Kate MacDonald of Balephuil
Photograph of Kate MacDonald standing on the ‘tobhta’ of her house in Balephuil in the 1940s.
Courtesy of Ms Katina MacDonald
Tiree’s thatched houses are built with double walls, between five feet thick and six or seven feet high, filled with sand and rubble known as the hearting. Since the roof rests on the inner wall, the top of the hearting and outer wall form a wide ledge known as ‘an tobhta’.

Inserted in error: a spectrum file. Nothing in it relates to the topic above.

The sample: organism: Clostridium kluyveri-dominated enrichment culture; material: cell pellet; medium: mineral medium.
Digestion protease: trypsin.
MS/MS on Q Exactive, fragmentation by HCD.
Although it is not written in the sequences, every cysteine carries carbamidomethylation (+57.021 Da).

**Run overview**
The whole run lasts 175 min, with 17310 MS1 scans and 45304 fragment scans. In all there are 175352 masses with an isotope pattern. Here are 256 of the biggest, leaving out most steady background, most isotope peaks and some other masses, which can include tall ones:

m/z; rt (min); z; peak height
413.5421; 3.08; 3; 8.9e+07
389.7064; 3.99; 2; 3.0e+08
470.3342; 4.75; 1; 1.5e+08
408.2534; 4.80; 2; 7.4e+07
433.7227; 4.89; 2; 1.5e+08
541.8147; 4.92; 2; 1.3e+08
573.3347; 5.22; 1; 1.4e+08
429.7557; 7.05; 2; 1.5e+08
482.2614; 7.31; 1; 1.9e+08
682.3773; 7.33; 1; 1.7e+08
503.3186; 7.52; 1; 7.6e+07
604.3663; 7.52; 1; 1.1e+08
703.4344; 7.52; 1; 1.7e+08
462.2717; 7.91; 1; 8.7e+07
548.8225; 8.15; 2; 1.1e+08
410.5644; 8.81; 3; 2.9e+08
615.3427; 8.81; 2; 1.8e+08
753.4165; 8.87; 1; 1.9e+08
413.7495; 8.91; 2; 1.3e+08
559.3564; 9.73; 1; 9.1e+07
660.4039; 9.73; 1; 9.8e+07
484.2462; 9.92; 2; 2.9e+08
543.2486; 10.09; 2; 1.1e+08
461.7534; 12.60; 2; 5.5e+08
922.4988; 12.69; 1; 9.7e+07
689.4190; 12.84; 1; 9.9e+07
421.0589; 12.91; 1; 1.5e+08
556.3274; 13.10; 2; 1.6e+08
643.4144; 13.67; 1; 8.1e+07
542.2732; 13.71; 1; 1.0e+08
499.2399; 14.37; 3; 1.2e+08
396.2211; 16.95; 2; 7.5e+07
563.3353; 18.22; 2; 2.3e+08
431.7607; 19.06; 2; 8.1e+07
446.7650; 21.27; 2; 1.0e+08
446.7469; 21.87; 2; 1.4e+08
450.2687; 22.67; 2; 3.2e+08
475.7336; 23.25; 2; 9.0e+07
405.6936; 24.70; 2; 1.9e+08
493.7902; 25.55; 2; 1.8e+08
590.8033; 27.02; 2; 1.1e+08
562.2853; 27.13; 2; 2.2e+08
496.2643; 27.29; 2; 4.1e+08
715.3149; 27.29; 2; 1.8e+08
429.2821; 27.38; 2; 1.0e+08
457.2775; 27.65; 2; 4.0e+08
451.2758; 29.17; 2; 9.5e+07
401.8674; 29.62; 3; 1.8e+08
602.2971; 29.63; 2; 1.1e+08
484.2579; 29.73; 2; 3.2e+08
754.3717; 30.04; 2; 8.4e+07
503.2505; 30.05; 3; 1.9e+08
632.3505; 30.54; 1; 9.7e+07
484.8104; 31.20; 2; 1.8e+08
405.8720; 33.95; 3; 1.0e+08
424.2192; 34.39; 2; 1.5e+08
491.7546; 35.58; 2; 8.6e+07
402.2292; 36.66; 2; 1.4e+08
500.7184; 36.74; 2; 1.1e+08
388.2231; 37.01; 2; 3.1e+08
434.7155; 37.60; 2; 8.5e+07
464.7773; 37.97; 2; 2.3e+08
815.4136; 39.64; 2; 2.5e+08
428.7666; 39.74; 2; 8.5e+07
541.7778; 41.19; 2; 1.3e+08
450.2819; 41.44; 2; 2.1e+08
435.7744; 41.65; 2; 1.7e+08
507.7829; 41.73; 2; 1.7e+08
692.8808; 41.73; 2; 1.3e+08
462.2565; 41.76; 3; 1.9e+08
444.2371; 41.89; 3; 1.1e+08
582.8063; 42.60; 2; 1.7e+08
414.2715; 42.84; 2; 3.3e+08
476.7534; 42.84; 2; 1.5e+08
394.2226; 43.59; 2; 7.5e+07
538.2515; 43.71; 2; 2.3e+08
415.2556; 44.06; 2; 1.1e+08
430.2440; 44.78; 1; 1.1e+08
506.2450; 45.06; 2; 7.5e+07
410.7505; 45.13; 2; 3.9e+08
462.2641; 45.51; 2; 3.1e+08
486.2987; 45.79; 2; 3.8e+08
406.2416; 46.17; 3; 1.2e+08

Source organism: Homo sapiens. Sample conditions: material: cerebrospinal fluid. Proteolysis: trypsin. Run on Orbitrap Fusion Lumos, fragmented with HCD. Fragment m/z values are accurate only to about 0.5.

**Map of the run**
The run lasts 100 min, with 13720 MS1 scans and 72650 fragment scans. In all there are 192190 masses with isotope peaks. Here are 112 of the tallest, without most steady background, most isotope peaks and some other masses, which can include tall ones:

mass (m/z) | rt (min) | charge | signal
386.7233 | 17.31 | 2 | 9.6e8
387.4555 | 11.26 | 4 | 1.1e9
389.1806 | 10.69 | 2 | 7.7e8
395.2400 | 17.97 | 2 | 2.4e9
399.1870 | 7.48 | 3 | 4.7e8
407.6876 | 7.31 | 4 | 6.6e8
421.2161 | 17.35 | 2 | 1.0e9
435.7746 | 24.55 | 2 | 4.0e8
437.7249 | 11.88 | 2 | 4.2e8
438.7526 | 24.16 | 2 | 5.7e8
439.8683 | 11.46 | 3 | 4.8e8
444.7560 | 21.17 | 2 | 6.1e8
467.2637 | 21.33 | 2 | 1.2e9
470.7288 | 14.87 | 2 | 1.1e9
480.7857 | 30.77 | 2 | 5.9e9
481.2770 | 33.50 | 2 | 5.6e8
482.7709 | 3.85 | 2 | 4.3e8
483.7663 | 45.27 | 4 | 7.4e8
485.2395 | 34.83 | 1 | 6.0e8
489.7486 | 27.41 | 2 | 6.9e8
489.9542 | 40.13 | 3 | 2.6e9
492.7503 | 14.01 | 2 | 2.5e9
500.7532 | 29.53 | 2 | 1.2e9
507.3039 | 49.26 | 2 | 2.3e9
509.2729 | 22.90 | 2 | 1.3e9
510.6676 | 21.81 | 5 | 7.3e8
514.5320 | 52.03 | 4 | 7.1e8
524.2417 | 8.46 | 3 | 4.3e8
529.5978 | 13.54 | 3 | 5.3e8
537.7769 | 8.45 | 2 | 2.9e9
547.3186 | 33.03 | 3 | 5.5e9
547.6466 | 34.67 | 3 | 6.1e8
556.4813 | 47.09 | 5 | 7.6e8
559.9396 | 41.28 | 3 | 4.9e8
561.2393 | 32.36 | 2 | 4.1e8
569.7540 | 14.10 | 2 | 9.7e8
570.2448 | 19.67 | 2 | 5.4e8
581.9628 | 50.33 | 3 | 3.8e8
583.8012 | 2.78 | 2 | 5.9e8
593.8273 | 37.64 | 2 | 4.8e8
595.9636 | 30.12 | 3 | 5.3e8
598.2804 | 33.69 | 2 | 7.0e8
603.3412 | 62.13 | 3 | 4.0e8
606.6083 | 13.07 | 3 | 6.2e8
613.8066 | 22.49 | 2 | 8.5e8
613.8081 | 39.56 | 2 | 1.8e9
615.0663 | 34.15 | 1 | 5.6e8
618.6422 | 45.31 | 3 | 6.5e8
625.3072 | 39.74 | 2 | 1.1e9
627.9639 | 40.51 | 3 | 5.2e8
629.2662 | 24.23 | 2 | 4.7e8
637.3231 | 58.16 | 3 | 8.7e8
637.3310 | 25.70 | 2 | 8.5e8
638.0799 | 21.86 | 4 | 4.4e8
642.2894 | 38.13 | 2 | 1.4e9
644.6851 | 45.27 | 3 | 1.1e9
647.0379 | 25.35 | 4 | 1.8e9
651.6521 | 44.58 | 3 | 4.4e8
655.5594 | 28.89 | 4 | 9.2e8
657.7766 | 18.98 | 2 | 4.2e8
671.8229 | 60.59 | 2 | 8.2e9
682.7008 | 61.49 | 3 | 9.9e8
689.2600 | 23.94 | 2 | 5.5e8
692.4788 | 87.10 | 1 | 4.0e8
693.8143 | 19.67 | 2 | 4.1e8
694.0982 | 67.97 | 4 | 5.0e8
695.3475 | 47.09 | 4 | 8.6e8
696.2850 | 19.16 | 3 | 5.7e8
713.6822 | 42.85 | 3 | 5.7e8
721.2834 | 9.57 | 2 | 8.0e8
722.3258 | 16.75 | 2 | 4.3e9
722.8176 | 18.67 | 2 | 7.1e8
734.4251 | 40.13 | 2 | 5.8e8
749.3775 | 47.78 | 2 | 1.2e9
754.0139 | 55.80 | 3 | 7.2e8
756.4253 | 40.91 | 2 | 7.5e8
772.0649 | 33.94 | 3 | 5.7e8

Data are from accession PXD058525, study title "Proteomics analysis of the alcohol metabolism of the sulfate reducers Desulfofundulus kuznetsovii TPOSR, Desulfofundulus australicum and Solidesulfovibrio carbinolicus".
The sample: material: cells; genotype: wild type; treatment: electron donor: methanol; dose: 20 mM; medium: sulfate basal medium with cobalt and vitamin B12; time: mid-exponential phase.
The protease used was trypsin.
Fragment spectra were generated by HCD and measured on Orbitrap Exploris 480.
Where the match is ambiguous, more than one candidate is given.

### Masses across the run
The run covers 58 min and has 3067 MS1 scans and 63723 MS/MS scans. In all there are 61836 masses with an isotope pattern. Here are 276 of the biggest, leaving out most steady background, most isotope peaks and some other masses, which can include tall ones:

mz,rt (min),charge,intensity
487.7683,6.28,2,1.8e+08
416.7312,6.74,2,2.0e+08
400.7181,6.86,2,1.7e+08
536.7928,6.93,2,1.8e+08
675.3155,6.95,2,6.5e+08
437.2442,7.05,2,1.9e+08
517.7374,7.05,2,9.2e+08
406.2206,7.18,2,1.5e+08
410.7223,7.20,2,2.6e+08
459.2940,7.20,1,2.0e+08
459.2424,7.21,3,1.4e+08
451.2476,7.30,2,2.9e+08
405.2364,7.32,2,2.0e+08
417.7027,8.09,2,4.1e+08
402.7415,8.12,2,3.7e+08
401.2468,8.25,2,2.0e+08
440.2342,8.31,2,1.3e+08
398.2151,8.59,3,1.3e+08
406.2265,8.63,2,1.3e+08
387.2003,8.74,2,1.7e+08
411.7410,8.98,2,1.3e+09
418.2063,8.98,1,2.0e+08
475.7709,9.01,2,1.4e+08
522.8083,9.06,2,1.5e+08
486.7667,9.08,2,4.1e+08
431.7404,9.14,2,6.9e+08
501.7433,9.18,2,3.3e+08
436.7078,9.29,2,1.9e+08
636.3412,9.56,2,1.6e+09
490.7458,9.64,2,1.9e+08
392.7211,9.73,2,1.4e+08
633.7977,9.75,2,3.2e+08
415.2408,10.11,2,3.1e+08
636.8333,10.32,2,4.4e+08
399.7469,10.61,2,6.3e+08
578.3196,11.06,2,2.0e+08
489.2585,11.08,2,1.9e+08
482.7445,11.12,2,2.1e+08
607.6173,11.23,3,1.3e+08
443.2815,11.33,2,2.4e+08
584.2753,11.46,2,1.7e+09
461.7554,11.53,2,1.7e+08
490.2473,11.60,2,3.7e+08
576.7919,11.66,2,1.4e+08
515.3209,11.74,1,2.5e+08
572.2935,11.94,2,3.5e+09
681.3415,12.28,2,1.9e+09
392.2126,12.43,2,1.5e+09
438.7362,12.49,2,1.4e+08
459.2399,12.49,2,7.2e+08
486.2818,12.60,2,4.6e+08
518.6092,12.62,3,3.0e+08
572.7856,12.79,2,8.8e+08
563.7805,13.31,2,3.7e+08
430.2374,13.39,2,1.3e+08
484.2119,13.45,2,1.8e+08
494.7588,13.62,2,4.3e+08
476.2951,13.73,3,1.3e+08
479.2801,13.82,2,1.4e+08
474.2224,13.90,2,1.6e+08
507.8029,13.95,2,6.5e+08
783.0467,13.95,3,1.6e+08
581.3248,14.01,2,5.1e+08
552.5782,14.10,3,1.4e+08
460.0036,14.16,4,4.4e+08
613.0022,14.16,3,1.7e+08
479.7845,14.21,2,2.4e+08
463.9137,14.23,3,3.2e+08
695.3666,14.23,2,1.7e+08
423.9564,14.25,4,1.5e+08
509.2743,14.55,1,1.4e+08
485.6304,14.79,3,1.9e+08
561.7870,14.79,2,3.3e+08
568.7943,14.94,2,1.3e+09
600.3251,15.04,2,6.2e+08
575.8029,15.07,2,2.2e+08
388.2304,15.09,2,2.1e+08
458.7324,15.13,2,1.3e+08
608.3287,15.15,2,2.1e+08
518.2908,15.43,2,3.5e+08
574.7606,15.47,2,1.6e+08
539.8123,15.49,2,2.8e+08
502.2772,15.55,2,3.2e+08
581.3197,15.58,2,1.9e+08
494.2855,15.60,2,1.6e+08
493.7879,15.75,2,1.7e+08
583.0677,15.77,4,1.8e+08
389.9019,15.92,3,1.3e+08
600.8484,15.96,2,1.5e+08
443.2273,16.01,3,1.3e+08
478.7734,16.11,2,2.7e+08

When the walls are un-mortared this can be left open and grass and sometimes flowers grow there. In summer the dogs would often lie there in the sun and sometimes sheep would climb up to graze.
Nowadays the spaces between the stones are usually filled with mortar so that the walls can no longer ‘breathe’ and the tobhta is sealed with concrete.
Black and white photograph of Kate MacDonald of Balephuil taken in the 1940s.
Kate MacDonald of Balephuil standing on the tobhta of her house, taken in the 1940s.